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Making your kid to be a future Olympian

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, 08-07-2012 at 11:20 AM (13887 Views)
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2010 Winter Olympics Ice Dancing chamipion Scott Moir and Tessa Virtue when they were kids

As you're watching the Olympics on TV, I'm sure you might be wondering how to make your own kid to be a future athlete. You see Michael Phelps' mother cheering for his son and you're thinking that someday you'll see your kid competing in the big league. Of course every parent wants to provide what's best for their kids because their success will become yours.

Some parents of the kids I coach in a little league basketball, believes that their kids have a great chance to be basketball star. They videotaped their kids every game, hired their own coach, rent a gym, strictly followed diet and schedules - these are the stuff some parents does to their kids because they believe their kid will soon play in a Division I NCAA school and eventually in the NBA. I know some parents are already discreetly talking to a scout/agent of a professional team (which is bad move and I will explain on another day).

So if you think your kid will be the next Michael Phelps, LeBron James, Jordyn Wieber or Maria Sharapova, I will give you a guide as to how to nurture your kid to be an Olympic athlete!


Stick to the sport where your kid excels at. You may enroll your kid 2 sports/year, that's fine as long as you prioritized the sport where you think your kid will be good at. Your kid should be exposed to the concept of competition. Let him/her experience winning and losing, glory and struggles, success and failures.

When you're watching a special documentary of an athlete on TV, you will see clips of him/her already playing the sport at a young age. Go on YouTube and you will see a 3 year old is already starting to play tennis and use a senior-type racket. It's all about PRACTICE. If your kid start practicing the craft at an early age, the better chance your kid will be good and compete at a young age. According to the book called "Outliers" by Malcolm Gladwell, you need 10,000 hours of practice to be an expert on your craft. On his book, he explained on how The Beatles achieved their greatness. As a coach and a believer of the book, I totally believe that hardwork beats natural talent. If you have time to read this book, it is worth the time reading it.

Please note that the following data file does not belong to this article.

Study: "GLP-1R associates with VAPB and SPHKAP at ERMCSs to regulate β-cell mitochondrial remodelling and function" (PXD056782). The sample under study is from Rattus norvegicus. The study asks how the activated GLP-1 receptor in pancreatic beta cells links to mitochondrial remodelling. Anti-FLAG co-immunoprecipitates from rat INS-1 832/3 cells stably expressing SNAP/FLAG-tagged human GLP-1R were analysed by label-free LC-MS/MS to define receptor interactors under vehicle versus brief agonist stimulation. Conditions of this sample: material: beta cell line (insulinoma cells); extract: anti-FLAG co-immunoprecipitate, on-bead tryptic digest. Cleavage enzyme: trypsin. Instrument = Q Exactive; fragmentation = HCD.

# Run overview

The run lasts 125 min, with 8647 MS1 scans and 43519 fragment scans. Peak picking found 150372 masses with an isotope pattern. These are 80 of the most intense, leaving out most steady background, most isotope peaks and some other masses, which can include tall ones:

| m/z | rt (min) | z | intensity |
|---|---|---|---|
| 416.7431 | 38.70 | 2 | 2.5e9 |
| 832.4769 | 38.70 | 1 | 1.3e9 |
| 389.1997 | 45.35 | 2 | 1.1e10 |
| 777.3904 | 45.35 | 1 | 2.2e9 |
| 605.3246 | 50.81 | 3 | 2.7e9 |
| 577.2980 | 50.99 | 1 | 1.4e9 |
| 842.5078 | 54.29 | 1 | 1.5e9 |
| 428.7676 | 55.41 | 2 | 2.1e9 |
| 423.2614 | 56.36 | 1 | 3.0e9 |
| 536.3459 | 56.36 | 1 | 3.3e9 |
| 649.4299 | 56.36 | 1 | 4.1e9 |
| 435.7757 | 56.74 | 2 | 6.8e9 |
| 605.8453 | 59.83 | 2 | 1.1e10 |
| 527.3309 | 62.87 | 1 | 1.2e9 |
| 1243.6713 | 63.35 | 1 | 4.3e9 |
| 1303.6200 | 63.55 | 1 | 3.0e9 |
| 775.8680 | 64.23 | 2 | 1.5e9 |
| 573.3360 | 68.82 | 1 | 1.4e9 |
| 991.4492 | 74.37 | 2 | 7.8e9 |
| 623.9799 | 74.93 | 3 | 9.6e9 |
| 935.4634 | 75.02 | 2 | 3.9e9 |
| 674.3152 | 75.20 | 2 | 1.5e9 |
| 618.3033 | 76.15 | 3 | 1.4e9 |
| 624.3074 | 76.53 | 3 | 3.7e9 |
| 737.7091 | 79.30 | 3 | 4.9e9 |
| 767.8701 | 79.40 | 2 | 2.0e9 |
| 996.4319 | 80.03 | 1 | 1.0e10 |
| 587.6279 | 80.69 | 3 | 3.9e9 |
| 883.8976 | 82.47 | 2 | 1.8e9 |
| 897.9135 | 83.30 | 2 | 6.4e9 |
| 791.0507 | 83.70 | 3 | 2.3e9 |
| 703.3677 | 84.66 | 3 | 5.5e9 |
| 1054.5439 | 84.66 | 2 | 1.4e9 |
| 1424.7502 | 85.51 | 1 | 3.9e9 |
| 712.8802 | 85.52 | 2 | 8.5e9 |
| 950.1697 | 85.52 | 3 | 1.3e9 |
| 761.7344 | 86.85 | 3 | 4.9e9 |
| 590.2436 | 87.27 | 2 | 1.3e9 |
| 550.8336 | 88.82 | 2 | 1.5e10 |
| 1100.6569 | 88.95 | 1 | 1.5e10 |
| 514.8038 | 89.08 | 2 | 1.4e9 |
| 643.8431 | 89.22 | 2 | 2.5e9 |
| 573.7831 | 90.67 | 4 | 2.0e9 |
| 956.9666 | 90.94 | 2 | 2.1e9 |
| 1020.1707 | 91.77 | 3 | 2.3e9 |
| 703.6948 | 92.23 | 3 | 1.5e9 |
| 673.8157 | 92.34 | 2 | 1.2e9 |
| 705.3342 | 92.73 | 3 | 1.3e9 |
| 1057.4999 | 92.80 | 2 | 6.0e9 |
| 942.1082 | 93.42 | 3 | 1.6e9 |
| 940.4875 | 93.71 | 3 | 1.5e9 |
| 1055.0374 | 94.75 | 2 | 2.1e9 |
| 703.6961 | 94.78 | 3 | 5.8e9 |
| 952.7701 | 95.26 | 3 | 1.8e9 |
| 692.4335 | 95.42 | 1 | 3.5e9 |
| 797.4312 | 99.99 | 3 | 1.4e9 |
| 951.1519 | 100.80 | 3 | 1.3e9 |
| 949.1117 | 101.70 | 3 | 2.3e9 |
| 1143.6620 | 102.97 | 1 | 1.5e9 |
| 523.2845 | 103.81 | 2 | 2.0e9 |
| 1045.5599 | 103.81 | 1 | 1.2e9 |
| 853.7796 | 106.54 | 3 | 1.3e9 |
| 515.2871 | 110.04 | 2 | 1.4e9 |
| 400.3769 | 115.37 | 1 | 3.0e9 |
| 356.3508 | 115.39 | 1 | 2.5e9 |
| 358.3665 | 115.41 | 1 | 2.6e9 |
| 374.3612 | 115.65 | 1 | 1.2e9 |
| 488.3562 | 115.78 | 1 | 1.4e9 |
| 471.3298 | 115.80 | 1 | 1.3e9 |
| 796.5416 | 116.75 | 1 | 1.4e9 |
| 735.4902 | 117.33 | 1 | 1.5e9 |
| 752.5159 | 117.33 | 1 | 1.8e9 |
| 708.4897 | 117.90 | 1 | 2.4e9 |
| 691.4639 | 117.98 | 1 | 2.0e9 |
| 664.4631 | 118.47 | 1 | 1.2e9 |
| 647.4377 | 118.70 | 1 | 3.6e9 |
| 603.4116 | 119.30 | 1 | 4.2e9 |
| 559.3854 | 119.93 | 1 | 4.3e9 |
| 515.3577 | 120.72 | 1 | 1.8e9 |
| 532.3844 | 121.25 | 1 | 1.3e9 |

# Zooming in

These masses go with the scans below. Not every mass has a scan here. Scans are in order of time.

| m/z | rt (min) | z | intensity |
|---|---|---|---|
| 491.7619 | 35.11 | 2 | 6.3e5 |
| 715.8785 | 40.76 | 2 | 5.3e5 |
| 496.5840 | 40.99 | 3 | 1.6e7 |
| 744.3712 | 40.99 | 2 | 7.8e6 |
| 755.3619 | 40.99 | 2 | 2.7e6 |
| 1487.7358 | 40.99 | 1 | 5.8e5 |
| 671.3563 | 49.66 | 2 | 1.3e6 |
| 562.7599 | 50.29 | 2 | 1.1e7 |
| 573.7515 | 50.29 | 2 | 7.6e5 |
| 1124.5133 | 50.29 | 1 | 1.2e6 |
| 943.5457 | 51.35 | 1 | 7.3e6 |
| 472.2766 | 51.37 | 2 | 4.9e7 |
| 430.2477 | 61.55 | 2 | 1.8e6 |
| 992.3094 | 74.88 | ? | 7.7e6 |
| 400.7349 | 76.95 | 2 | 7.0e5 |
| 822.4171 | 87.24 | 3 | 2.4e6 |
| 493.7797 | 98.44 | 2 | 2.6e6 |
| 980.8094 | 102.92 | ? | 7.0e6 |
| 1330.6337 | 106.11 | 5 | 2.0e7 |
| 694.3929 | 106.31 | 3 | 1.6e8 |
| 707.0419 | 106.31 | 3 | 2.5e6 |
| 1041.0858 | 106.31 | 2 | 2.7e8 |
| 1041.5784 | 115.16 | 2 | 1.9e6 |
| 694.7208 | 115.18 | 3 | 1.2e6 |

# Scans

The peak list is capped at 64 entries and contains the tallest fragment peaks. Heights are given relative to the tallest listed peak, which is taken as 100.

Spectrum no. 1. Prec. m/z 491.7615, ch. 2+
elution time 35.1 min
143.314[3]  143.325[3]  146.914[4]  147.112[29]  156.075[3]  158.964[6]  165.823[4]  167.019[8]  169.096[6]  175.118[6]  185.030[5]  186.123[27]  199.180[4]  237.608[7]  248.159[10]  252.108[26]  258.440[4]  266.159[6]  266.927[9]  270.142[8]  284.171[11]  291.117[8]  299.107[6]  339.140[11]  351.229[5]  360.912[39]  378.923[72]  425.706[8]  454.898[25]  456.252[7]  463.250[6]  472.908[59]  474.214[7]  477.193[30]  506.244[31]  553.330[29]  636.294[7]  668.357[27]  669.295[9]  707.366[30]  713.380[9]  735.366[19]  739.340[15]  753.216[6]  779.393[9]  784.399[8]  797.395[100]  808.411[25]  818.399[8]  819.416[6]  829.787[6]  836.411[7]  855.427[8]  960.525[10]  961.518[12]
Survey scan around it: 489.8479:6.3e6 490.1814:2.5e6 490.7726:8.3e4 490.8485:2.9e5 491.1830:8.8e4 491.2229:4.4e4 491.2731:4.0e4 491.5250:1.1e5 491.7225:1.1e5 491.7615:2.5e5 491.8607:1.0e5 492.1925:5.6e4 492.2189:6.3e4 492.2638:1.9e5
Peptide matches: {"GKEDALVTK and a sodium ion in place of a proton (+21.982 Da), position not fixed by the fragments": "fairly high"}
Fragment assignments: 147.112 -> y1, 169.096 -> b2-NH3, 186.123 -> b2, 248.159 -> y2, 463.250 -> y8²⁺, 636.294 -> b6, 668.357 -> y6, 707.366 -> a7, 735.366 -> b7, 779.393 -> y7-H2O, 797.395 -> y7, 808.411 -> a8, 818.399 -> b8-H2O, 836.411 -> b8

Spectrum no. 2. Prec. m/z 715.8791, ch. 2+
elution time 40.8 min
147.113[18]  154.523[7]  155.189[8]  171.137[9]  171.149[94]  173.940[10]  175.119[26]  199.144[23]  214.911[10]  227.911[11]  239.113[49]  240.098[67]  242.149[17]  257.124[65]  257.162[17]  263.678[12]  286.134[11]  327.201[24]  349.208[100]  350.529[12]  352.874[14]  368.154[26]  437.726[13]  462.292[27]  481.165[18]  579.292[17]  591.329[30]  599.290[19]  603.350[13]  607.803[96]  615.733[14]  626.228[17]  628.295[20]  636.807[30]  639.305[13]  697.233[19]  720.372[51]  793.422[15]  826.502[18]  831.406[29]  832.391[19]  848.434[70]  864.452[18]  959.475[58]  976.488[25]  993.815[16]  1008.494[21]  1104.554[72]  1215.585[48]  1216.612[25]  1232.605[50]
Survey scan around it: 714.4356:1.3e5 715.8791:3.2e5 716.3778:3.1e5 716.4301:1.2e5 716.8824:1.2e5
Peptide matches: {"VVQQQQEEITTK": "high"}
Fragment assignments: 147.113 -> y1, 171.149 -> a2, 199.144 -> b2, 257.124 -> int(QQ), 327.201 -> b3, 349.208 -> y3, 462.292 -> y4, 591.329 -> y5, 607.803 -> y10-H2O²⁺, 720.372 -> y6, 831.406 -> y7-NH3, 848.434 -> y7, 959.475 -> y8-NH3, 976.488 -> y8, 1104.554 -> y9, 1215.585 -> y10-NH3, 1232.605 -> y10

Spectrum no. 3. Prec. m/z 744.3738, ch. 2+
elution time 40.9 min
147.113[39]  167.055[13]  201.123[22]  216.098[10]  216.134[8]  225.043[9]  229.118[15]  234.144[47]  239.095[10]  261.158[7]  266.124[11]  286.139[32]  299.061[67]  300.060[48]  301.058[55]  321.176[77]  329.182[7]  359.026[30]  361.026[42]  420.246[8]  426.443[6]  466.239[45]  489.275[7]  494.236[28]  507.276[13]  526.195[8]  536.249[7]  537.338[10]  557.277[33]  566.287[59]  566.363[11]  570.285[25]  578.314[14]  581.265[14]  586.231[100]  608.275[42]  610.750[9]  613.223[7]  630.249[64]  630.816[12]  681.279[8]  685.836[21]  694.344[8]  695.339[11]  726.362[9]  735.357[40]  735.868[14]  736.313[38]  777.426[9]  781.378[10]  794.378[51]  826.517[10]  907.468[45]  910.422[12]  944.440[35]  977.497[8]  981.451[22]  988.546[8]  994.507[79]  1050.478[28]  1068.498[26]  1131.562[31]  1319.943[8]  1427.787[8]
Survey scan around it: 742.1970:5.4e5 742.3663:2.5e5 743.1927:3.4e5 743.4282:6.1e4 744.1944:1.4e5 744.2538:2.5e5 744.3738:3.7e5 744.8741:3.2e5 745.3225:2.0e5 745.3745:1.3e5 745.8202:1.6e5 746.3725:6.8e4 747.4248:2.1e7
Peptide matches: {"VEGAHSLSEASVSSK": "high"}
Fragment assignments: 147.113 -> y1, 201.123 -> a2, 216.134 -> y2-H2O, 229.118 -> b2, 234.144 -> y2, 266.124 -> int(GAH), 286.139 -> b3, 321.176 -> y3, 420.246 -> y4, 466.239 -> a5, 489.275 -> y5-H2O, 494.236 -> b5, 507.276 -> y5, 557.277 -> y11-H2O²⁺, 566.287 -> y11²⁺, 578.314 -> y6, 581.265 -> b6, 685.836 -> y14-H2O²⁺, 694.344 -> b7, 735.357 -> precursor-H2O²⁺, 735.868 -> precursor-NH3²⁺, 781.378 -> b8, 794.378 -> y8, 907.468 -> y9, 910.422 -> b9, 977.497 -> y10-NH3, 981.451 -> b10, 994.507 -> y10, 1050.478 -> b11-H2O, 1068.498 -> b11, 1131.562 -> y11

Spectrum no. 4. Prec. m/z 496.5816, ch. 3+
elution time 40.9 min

Hire a coach. For starters, it doesn't have to bea 5-star coach right away, as long as the mentor has some exposure in the semi or pro league competitions, has some knowledge in kinesiology, and his/her training philosophy fits best to you and to your kid.

You must surround your kid with other competitive-minded people (fellow athletes). He/she must have a healthy competitive spirit and be ready to terrorize other competitors when opportunity comes up. Your kid will learn from other competitors as well: what do they eat, know their hopes and goals, playing tactics, and etc.

Consider home-schooling, sports academy, or quit school (if necessary). Our very own "pambansang kamao" Manny Pacquiao never set his foot to an educational institution at 14 years old, but instead he went to a boxing gym to train and admitted to the Philippine National Amateur Boxing Team. It's all about setting your priorities straight and the desire to learn on the craft. At 16, he turned pro and wom on his first 11 fights.

Let your kid join semi or pro competitions - whether be pro boxing, gymnastics, swimming, dance sport, or whatever sport your kid will be in. You have to let go of your kid's arm and let him/her roam alone in the wilderness where competition is fierce. As for basketball, you might have to stay in school and must be at least a high-school graduate and 23 years old to be drafted to the PBA. So might as well go to college through an athletic scholarship at Ateneo, or La Salle. But for other basketball league such as in the NBA or in Europe, they're not really strict on age and educational background for international players as long as they are capable to play in a pro level. Minnesotta Timberwolves' Ricky Rubio signed his first professional basketball contract at 15 years old to play with DKV Juventut in the Liga ACB based in Spain. He was very raw but full of potential - he was paid to practice and improve his skills. How amazing is that!

If your kid get into a semi and pro league where you get cash prizes, if not get funded by the Philippine Sports Commision - that's the time you might have to change coach, hire a Physical Therapist, Dietitian, and rent a training facility and train there anytime you want in private.

As parents, at the end of the day, it's all about your kid's love and desire of the sport. Maybe it's your love and desire too, but keep in mind that you're raising a child not a racehorse. Leave the constructive criticism to his/her coach, your job is to support your kid through the good and the bad times.

Good luck and hope to see your kid compete in the next Olympics!


  1. reminok's Avatar
    There are some not very pleasant moments here. I have always been against children's sports. There are areas where parents decide for their children from 3-4 years old. It is not right. You need to choose sports as a profession not earlier than high school. This is my opinion. You can always use your passion for sports as a gambler here - [url][/url] It is much safer than being on the field and at risk of injury.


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